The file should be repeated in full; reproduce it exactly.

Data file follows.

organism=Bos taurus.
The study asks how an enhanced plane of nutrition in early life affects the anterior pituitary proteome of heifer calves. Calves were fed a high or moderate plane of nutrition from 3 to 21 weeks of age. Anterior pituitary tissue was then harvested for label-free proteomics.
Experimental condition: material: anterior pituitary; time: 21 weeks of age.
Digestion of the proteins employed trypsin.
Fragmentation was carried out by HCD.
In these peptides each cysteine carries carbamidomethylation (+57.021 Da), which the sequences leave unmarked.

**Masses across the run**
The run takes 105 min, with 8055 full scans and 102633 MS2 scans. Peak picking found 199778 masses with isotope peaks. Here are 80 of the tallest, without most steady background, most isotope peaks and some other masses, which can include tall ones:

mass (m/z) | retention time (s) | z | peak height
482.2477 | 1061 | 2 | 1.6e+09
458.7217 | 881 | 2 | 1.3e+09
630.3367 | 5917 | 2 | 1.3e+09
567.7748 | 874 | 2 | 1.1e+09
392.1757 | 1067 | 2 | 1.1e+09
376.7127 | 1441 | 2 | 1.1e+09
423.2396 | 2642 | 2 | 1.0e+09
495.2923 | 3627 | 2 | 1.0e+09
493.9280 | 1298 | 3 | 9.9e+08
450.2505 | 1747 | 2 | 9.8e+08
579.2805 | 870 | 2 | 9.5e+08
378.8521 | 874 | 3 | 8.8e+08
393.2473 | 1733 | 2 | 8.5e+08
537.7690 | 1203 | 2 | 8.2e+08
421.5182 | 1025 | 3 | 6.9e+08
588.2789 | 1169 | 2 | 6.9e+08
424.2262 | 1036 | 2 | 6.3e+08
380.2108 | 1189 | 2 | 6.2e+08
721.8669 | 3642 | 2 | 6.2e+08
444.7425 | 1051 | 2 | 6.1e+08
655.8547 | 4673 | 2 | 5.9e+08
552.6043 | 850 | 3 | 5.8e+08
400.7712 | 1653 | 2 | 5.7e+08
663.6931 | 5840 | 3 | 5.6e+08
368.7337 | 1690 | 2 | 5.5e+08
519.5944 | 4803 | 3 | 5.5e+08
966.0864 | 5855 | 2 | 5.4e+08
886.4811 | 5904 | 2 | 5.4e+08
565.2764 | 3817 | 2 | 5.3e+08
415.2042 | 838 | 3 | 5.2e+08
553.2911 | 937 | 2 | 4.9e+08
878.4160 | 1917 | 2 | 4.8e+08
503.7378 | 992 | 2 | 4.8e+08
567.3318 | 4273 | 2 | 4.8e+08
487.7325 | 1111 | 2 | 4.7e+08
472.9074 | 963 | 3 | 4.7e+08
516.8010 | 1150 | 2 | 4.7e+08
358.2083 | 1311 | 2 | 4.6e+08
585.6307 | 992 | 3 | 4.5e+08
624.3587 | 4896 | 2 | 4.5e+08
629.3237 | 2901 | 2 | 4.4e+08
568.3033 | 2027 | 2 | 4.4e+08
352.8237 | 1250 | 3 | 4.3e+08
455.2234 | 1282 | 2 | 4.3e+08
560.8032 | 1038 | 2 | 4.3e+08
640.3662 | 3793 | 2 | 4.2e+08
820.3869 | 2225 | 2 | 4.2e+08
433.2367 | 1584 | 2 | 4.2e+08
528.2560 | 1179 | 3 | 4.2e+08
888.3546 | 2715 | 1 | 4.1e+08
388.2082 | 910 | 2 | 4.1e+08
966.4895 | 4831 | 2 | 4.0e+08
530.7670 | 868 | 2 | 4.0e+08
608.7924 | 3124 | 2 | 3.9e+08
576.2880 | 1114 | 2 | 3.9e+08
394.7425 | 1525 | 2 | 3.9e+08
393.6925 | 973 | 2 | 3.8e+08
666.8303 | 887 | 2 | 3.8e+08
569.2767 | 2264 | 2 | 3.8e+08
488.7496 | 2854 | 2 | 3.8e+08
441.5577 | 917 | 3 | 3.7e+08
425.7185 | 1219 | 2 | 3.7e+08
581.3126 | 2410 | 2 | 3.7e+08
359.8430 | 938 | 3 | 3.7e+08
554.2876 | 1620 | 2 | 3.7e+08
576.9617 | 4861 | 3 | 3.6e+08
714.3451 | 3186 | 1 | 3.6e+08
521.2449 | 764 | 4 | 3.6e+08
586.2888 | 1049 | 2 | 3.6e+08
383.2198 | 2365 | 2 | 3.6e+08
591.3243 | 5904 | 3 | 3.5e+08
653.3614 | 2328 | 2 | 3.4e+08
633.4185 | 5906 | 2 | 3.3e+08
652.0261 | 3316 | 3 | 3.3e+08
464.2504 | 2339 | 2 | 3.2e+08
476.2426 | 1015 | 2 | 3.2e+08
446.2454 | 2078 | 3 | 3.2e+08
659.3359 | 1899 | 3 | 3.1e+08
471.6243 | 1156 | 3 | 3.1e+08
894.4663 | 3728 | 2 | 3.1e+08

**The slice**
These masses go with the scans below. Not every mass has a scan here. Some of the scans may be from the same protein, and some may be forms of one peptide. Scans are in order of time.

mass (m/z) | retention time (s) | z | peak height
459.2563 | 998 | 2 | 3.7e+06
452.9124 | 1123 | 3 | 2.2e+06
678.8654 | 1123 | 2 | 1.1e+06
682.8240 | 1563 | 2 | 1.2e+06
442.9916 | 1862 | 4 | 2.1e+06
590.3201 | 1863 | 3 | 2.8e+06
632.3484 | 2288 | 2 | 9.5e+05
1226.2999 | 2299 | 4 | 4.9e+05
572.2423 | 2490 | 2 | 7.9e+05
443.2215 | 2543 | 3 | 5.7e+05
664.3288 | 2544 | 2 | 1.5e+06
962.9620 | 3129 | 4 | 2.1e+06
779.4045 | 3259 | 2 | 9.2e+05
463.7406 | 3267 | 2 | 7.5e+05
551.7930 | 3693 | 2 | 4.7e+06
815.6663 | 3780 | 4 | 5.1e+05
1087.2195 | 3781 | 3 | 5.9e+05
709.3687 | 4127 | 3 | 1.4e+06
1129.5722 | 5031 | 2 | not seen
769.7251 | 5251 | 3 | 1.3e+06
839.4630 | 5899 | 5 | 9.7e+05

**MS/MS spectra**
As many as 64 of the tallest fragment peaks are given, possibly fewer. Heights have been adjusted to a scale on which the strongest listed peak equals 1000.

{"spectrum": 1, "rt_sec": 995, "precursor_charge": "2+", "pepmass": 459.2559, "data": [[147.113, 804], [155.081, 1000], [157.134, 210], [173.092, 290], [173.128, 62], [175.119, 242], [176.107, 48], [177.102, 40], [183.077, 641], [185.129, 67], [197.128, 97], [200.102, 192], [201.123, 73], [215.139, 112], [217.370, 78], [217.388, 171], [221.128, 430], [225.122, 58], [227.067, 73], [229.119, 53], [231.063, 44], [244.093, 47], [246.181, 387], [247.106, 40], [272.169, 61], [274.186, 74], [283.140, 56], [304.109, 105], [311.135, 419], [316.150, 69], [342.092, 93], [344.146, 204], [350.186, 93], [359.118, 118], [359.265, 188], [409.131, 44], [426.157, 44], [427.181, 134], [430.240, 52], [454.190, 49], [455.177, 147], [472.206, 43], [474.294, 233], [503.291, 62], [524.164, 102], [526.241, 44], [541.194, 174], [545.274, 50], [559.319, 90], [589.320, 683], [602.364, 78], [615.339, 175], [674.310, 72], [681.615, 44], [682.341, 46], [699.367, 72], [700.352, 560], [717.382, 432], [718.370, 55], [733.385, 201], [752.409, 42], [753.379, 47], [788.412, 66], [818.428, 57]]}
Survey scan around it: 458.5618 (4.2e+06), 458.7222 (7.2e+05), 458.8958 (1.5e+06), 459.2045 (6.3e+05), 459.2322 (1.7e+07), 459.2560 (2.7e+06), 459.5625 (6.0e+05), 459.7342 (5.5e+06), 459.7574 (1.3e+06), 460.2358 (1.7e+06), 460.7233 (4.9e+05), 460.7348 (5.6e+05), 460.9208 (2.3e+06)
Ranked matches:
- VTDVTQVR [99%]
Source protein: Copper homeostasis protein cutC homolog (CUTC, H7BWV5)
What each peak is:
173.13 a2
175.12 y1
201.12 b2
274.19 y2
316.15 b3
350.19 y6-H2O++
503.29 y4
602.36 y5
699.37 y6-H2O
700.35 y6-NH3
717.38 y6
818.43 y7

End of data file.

organism=Bos taurus.
The study asks how an enhanced plane of nutrition in early life affects the anterior pituitary proteome of heifer calves. Calves were fed a high or moderate plane of nutrition from 3 to 21 weeks of age. Anterior pituitary tissue was then harvested for label-free proteomics.
Experimental condition: material: anterior pituitary; time: 21 weeks of age.
Digestion of the proteins employed trypsin.
Fragmentation was carried out by HCD.
In these peptides each cysteine carries carbamidomethylation (+57.021 Da), which the sequences leave unmarked.

**Masses across the run**
The run takes 105 min, with 8055 full scans and 102633 MS2 scans. Peak picking found 199778 masses with isotope peaks. Here are 80 of the tallest, without most steady background, most isotope peaks and some other masses, which can include tall ones:

mass (m/z) | retention time (s) | z | peak height
482.2477 | 1061 | 2 | 1.6e+09
458.7217 | 881 | 2 | 1.3e+09
630.3367 | 5917 | 2 | 1.3e+09
567.7748 | 874 | 2 | 1.1e+09
392.1757 | 1067 | 2 | 1.1e+09
376.7127 | 1441 | 2 | 1.1e+09
423.2396 | 2642 | 2 | 1.0e+09
495.2923 | 3627 | 2 | 1.0e+09
493.9280 | 1298 | 3 | 9.9e+08
450.2505 | 1747 | 2 | 9.8e+08
579.2805 | 870 | 2 | 9.5e+08
378.8521 | 874 | 3 | 8.8e+08
393.2473 | 1733 | 2 | 8.5e+08
537.7690 | 1203 | 2 | 8.2e+08
421.5182 | 1025 | 3 | 6.9e+08
588.2789 | 1169 | 2 | 6.9e+08
424.2262 | 1036 | 2 | 6.3e+08
380.2108 | 1189 | 2 | 6.2e+08
721.8669 | 3642 | 2 | 6.2e+08
444.7425 | 1051 | 2 | 6.1e+08
655.8547 | 4673 | 2 | 5.9e+08
552.6043 | 850 | 3 | 5.8e+08
400.7712 | 1653 | 2 | 5.7e+08
663.6931 | 5840 | 3 | 5.6e+08
368.7337 | 1690 | 2 | 5.5e+08
519.5944 | 4803 | 3 | 5.5e+08
966.0864 | 5855 | 2 | 5.4e+08
886.4811 | 5904 | 2 | 5.4e+08
565.2764 | 3817 | 2 | 5.3e+08
415.2042 | 838 | 3 | 5.2e+08
553.2911 | 937 | 2 | 4.9e+08
878.4160 | 1917 | 2 | 4.8e+08
503.7378 | 992 | 2 | 4.8e+08
567.3318 | 4273 | 2 | 4.8e+08
487.7325 | 1111 | 2 | 4.7e+08
472.9074 | 963 | 3 | 4.7e+08
516.8010 | 1150 | 2 | 4.7e+08
358.2083 | 1311 | 2 | 4.6e+08
585.6307 | 992 | 3 | 4.5e+08
624.3587 | 4896 | 2 | 4.5e+08
629.3237 | 2901 | 2 | 4.4e+08
568.3033 | 2027 | 2 | 4.4e+08
352.8237 | 1250 | 3 | 4.3e+08
455.2234 | 1282 | 2 | 4.3e+08
560.8032 | 1038 | 2 | 4.3e+08
640.3662 | 3793 | 2 | 4.2e+08
820.3869 | 2225 | 2 | 4.2e+08
433.2367 | 1584 | 2 | 4.2e+08
528.2560 | 1179 | 3 | 4.2e+08
888.3546 | 2715 | 1 | 4.1e+08
388.2082 | 910 | 2 | 4.1e+08
966.4895 | 4831 | 2 | 4.0e+08
530.7670 | 868 | 2 | 4.0e+08
608.7924 | 3124 | 2 | 3.9e+08
576.2880 | 1114 | 2 | 3.9e+08
394.7425 | 1525 | 2 | 3.9e+08
393.6925 | 973 | 2 | 3.8e+08
666.8303 | 887 | 2 | 3.8e+08
569.2767 | 2264 | 2 | 3.8e+08
488.7496 | 2854 | 2 | 3.8e+08
441.5577 | 917 | 3 | 3.7e+08
425.7185 | 1219 | 2 | 3.7e+08
581.3126 | 2410 | 2 | 3.7e+08
359.8430 | 938 | 3 | 3.7e+08
554.2876 | 1620 | 2 | 3.7e+08
576.9617 | 4861 | 3 | 3.6e+08
714.3451 | 3186 | 1 | 3.6e+08
521.2449 | 764 | 4 | 3.6e+08
586.2888 | 1049 | 2 | 3.6e+08
383.2198 | 2365 | 2 | 3.6e+08
591.3243 | 5904 | 3 | 3.5e+08
653.3614 | 2328 | 2 | 3.4e+08
633.4185 | 5906 | 2 | 3.3e+08
652.0261 | 3316 | 3 | 3.3e+08
464.2504 | 2339 | 2 | 3.2e+08
476.2426 | 1015 | 2 | 3.2e+08
446.2454 | 2078 | 3 | 3.2e+08
659.3359 | 1899 | 3 | 3.1e+08
471.6243 | 1156 | 3 | 3.1e+08
894.4663 | 3728 | 2 | 3.1e+08

**The slice**
These masses go with the scans below. Not every mass has a scan here. Some of the scans may be from the same protein, and some may be forms of one peptide. Scans are in order of time.

mass (m/z) | retention time (s) | z | peak height
459.2563 | 998 | 2 | 3.7e+06
452.9124 | 1123 | 3 | 2.2e+06
678.8654 | 1123 | 2 | 1.1e+06
682.8240 | 1563 | 2 | 1.2e+06
442.9916 | 1862 | 4 | 2.1e+06
590.3201 | 1863 | 3 | 2.8e+06
632.3484 | 2288 | 2 | 9.5e+05
1226.2999 | 2299 | 4 | 4.9e+05
572.2423 | 2490 | 2 | 7.9e+05
443.2215 | 2543 | 3 | 5.7e+05
664.3288 | 2544 | 2 | 1.5e+06
962.9620 | 3129 | 4 | 2.1e+06
779.4045 | 3259 | 2 | 9.2e+05
463.7406 | 3267 | 2 | 7.5e+05
551.7930 | 3693 | 2 | 4.7e+06
815.6663 | 3780 | 4 | 5.1e+05
1087.2195 | 3781 | 3 | 5.9e+05
709.3687 | 4127 | 3 | 1.4e+06
1129.5722 | 5031 | 2 | not seen
769.7251 | 5251 | 3 | 1.3e+06
839.4630 | 5899 | 5 | 9.7e+05

**MS/MS spectra**
As many as 64 of the tallest fragment peaks are given, possibly fewer. Heights have been adjusted to a scale on which the strongest listed peak equals 1000.

{"spectrum": 1, "rt_sec": 995, "precursor_charge": "2+", "pepmass": 459.2559, "data": [[147.113, 804], [155.081, 1000], [157.134, 210], [173.092, 290], [173.128, 62], [175.119, 242], [176.107, 48], [177.102, 40], [183.077, 641], [185.129, 67], [197.128, 97], [200.102, 192], [201.123, 73], [215.139, 112], [217.370, 78], [217.388, 171], [221.128, 430], [225.122, 58], [227.067, 73], [229.119, 53], [231.063, 44], [244.093, 47], [246.181, 387], [247.106, 40], [272.169, 61], [274.186, 74], [283.140, 56], [304.109, 105], [311.135, 419], [316.150, 69], [342.092, 93], [344.146, 204], [350.186, 93], [359.118, 118], [359.265, 188], [409.131, 44], [426.157, 44], [427.181, 134], [430.240, 52], [454.190, 49], [455.177, 147], [472.206, 43], [474.294, 233], [503.291, 62], [524.164, 102], [526.241, 44], [541.194, 174], [545.274, 50], [559.319, 90], [589.320, 683], [602.364, 78], [615.339, 175], [674.310, 72], [681.615, 44], [682.341, 46], [699.367, 72], [700.352, 560], [717.382, 432], [718.370, 55], [733.385, 201], [752.409, 42], [753.379, 47], [788.412, 66], [818.428, 57]]}
Survey scan around it: 458.5618 (4.2e+06), 458.7222 (7.2e+05), 458.8958 (1.5e+06), 459.2045 (6.3e+05), 459.2322 (1.7e+07), 459.2560 (2.7e+06), 459.5625 (6.0e+05), 459.7342 (5.5e+06), 459.7574 (1.3e+06), 460.2358 (1.7e+06), 460.7233 (4.9e+05), 460.7348 (5.6e+05), 460.9208 (2.3e+06)
Ranked matches:
- VTDVTQVR [99%]
Source protein: Copper homeostasis protein cutC homolog (CUTC, H7BWV5)
What each peak is:
173.13 a2
175.12 y1
201.12 b2
274.19 y2
316.15 b3
350.19 y6-H2O++
503.29 y4
602.36 y5
699.37 y6-H2O
700.35 y6-NH3
717.38 y6
818.43 y7